By Rafiq Raji, PhD
Power, by its nature, is fleeting. Even when there is little or no challenge to the person or group of persons that wield it, time would inevitably diminish the source. Telephone companies wielded a lot of power once. Today, purveyors of intangibles like Facebook and Alphabet (the parent company of Google) dominate the global tech scene. Newspaper dons, who used to call the shots in politics, now compete with nameless John Does tweeting away. Such are the times it is now quite hard to determine when a tweet about something is genuine or fake. These familiar examples are intended to provide some context for the ephemeral nature of power irrespective of the human endeavour.
The Fulani in Nigeria have a certain sense of entitlement. Their brethren were in power so long they took it for granted that their will should prevail. And the source of that power has always been violence. Because of their way of life, the Fulani is primally predisposed to violence. Most other tribes in Nigeria are not so because of their sedentary way of living: farmers cannot reap a good harvest if there is no peace. Never mind that they also have to worry about the elements: weather, pests, and so on. But that is not to say that when provoked, this set of people do not have the capacity to defend themselves. The hesitation of the Fulani at the top echelons of power in Nigeria today in going mercilessly after the errant ones amongst their brethren, who are killing innocent farmers because of pasture for their cows, may be their undoing. Because when people despair, after help hoped for disappoints, what follows is defiance. Now there is talk of militia being organised here and there, under one guise or another, to fend off the marauding herdsmen the next time they strike. There is a word for this eventuality: anarchy.
When there were cult-related killings in the southern Rivers State, the federal authorities called in the military. For secessionist agitations in the southeast, the military was also drafted to restore order. Supposed Fulani herdsmen kill farmers in the middle belt? Who do the authorities call? The police. At first, at least. Not until after much outcry did the central government send special military forces to deal with the problem. The hesitation before this was done has not been lost on well-meaning Nigerians. Because in this country, it is only when a commander-in-chief sends the military to quell a crisis on the scale of the killings in north-central Nigeria that you know he is really serious. If he sends the police, it is usually a measure of his scant estimation of the gravity of the matter. Not that in most cases, the police would not suffice. But for a perennial problem like that between pasture-seeking pastoralists and farmers growing crops for food that could otherwise be used for pasture, you do not send the police; especially as it seems there might be linkages between diminished terrorist activity in the northeast and incessant killings by supposed Fulani herdsmen in the middle belt and southern parts of the country. Some suggest now idle former terrorists may have found disguising as Fulani herdsmen to maim, kill, rape and steal to be a lucrative pastime. There might be some truth in this: southerners have co-existed with itinerant Fulani herdsmen all over the country for ages. Their arrival at various towns and cities in the south used to be something to look forward to. Some never leave; sometimes marrying indigenes of the town they settle in. Hence why in almost every town in this country, you are likely to find a Fulani settlement. So what changed? Politics did, for sure. But more importantly, the economics changed as well.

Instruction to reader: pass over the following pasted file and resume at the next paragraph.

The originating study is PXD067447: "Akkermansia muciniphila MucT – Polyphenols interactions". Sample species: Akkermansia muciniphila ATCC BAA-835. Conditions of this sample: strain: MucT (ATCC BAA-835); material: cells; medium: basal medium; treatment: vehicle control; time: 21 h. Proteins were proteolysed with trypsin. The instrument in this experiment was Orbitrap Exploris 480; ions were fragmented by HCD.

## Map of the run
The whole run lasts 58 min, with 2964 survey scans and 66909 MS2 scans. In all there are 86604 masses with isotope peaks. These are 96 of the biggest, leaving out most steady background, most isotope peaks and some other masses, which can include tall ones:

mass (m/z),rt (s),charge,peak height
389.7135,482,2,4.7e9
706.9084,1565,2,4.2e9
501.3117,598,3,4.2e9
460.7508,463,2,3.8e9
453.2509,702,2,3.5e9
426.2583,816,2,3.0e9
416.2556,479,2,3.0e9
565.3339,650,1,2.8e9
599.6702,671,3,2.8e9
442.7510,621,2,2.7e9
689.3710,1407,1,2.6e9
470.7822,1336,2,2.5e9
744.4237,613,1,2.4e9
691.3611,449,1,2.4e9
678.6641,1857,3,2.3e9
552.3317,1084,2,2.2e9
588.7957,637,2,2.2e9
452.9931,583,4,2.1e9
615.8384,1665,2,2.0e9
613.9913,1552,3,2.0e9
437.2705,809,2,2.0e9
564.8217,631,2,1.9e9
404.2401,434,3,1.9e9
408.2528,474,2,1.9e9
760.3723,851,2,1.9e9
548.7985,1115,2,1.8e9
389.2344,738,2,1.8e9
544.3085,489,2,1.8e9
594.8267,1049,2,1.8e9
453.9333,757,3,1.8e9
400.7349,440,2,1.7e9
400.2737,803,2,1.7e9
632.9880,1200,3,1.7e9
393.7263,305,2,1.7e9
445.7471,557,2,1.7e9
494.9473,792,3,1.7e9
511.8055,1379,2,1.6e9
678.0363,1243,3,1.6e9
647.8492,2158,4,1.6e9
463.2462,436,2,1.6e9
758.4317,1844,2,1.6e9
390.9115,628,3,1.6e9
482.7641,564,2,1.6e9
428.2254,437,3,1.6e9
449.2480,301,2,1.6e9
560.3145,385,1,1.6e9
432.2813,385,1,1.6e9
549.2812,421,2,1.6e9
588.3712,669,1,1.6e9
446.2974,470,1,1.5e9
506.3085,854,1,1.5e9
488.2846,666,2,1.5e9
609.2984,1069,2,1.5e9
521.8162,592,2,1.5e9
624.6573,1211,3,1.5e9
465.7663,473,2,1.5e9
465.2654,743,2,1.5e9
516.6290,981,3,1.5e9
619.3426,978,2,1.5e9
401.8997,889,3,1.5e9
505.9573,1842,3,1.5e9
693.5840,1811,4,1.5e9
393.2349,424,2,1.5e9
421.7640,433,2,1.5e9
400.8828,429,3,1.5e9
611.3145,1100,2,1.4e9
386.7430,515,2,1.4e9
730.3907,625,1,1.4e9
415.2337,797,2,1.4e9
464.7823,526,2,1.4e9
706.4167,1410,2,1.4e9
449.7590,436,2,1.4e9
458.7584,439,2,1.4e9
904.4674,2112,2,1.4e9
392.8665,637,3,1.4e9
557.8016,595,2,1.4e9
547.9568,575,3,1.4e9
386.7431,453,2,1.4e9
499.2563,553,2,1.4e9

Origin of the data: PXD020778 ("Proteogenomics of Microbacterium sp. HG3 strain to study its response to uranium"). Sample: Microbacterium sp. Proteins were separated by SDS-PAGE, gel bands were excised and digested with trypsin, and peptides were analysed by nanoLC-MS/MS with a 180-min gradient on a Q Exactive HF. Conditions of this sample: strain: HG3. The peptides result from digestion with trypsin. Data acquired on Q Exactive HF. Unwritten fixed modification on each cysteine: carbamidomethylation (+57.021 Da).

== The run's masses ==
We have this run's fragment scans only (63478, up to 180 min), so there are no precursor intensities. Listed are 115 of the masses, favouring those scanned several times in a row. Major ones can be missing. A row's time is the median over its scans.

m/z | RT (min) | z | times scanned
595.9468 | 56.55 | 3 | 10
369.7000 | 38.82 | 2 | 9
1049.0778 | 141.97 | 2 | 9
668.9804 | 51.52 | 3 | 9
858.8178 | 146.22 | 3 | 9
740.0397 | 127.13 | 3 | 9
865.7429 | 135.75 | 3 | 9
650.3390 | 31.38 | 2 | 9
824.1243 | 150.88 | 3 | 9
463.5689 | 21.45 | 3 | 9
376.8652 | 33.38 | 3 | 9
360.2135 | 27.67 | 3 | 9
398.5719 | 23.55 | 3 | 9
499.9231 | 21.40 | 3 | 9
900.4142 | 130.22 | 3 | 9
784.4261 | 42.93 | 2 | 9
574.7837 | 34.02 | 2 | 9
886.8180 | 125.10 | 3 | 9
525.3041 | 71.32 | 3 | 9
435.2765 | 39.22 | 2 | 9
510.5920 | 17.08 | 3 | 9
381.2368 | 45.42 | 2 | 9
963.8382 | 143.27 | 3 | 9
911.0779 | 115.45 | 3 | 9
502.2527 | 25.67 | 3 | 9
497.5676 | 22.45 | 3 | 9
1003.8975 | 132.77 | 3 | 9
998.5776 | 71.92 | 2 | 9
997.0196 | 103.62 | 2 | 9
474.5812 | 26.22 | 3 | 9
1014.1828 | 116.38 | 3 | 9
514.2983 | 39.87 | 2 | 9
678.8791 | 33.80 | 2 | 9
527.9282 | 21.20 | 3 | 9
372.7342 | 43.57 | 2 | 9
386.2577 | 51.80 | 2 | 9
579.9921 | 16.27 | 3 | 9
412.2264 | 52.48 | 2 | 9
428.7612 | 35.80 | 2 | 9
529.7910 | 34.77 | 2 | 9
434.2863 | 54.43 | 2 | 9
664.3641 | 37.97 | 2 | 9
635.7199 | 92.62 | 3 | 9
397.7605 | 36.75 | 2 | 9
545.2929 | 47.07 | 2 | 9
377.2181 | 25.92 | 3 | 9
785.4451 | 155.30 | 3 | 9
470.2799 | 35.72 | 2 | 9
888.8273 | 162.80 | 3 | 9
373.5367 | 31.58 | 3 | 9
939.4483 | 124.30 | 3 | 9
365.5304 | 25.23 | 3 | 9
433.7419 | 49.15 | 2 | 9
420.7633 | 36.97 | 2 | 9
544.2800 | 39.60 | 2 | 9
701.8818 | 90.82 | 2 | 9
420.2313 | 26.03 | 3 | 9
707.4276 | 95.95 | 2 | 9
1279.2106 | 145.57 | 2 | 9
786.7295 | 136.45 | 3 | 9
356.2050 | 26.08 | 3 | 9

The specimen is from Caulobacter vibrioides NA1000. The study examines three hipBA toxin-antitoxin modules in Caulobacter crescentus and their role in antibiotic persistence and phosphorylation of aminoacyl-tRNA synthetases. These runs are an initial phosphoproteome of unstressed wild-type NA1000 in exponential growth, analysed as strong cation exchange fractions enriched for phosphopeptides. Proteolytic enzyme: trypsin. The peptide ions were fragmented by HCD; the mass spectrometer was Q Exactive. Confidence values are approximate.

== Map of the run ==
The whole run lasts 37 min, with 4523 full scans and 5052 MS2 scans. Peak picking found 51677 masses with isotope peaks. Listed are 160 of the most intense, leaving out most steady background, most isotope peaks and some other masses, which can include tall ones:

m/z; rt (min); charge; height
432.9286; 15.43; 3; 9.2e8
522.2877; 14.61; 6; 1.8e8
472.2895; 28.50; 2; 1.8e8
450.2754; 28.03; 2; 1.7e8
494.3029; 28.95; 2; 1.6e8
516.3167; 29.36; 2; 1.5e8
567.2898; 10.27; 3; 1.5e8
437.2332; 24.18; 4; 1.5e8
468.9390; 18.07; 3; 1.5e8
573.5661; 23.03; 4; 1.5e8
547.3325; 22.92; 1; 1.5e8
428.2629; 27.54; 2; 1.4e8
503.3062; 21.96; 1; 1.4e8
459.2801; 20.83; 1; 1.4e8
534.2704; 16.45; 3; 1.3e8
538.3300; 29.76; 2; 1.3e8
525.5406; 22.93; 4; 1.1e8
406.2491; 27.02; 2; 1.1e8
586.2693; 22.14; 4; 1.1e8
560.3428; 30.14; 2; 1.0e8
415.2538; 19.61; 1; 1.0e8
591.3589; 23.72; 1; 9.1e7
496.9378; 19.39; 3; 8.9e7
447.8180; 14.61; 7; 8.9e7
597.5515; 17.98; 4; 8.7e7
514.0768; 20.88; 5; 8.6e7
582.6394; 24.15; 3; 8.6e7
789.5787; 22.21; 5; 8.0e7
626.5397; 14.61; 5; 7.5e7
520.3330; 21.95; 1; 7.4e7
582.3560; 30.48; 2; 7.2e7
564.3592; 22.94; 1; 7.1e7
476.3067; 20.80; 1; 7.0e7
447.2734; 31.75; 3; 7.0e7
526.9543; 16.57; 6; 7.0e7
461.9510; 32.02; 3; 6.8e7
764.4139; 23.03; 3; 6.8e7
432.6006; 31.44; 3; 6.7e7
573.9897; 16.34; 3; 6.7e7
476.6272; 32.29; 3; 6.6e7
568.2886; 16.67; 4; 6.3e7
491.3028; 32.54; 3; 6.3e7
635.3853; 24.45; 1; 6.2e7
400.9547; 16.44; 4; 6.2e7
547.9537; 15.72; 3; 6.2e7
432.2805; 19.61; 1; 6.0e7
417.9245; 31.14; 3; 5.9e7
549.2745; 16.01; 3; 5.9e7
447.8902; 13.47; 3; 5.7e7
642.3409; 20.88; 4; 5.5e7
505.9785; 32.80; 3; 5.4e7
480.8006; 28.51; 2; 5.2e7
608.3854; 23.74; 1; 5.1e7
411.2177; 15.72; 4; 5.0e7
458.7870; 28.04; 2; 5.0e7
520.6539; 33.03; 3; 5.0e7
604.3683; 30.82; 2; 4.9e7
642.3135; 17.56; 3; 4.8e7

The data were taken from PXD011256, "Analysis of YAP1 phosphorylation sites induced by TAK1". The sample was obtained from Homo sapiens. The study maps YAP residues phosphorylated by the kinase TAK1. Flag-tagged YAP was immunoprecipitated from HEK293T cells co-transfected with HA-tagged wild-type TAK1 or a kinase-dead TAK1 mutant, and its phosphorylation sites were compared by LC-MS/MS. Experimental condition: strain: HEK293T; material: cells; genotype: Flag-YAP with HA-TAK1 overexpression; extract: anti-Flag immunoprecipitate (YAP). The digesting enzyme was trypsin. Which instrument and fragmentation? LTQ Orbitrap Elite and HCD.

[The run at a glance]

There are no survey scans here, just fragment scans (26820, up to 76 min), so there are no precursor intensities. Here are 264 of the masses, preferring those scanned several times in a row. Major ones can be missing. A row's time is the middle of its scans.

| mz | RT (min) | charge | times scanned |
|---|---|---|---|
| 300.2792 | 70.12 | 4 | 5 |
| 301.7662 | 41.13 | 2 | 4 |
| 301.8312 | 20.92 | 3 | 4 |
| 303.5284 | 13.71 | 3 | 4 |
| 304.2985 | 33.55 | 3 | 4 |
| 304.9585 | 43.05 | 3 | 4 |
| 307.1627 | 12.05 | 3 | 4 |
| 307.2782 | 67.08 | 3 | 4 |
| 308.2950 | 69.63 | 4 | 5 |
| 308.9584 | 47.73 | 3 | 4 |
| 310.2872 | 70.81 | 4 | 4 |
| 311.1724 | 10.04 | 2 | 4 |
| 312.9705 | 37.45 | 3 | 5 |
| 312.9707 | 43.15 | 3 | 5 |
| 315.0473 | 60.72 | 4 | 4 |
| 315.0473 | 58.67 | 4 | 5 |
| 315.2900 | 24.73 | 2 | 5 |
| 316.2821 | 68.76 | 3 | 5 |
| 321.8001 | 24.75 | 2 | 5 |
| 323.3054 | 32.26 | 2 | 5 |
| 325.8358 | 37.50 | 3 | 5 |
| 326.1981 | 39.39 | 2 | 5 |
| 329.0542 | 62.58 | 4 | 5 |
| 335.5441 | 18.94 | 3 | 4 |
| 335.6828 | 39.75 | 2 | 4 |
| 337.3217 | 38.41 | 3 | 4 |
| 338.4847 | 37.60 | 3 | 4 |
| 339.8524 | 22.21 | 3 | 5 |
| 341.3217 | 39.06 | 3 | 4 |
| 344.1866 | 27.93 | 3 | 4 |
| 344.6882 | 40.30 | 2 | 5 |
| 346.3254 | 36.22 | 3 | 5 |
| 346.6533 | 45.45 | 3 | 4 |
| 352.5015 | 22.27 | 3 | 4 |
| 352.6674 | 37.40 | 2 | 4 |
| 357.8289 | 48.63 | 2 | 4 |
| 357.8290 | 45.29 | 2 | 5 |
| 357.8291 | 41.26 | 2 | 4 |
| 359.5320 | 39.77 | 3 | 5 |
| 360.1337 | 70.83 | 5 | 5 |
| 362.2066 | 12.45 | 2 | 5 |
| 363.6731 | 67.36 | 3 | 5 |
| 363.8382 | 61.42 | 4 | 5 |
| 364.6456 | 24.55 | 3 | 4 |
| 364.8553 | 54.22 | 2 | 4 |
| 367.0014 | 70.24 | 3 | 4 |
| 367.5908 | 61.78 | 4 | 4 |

It actually seems a little dumb for cattle owners and their herdsmen not to want to find a quick solution to the few who are supposedly soiling their names. Their seeming aloofness is almost certainly underpinned by the economics of their current business model. It is much much cheaper for cattle to chase greener pasture than to have them ranched and buy food for them. With scarce pasture in the north, cattle herdsmen are having to stay longer in the pasture-rich south, with consequent disruptions to the farming cycle in those areas. And this is not only a problem in Nigeria but Ghana as well. (The Fulani or Fula or Fulbe are spread across West Africa.) So, it is not unlikely that cattle owners keen to maintain free access to pasture-rich areas see the nuisance value of the heinous activities of their marauding folk. It is typical human behaviour; the bizarre kind. The antagonist desires a commodity that is scarce in his own land. And wants to have it for free. Expectedly facing resistance, he resorts to violence. The previous and recent killings in Benue and elsewhere are evidence of the failure of law enforcement. There would not be as much violence if there is fear of punishment. The impunity must stop.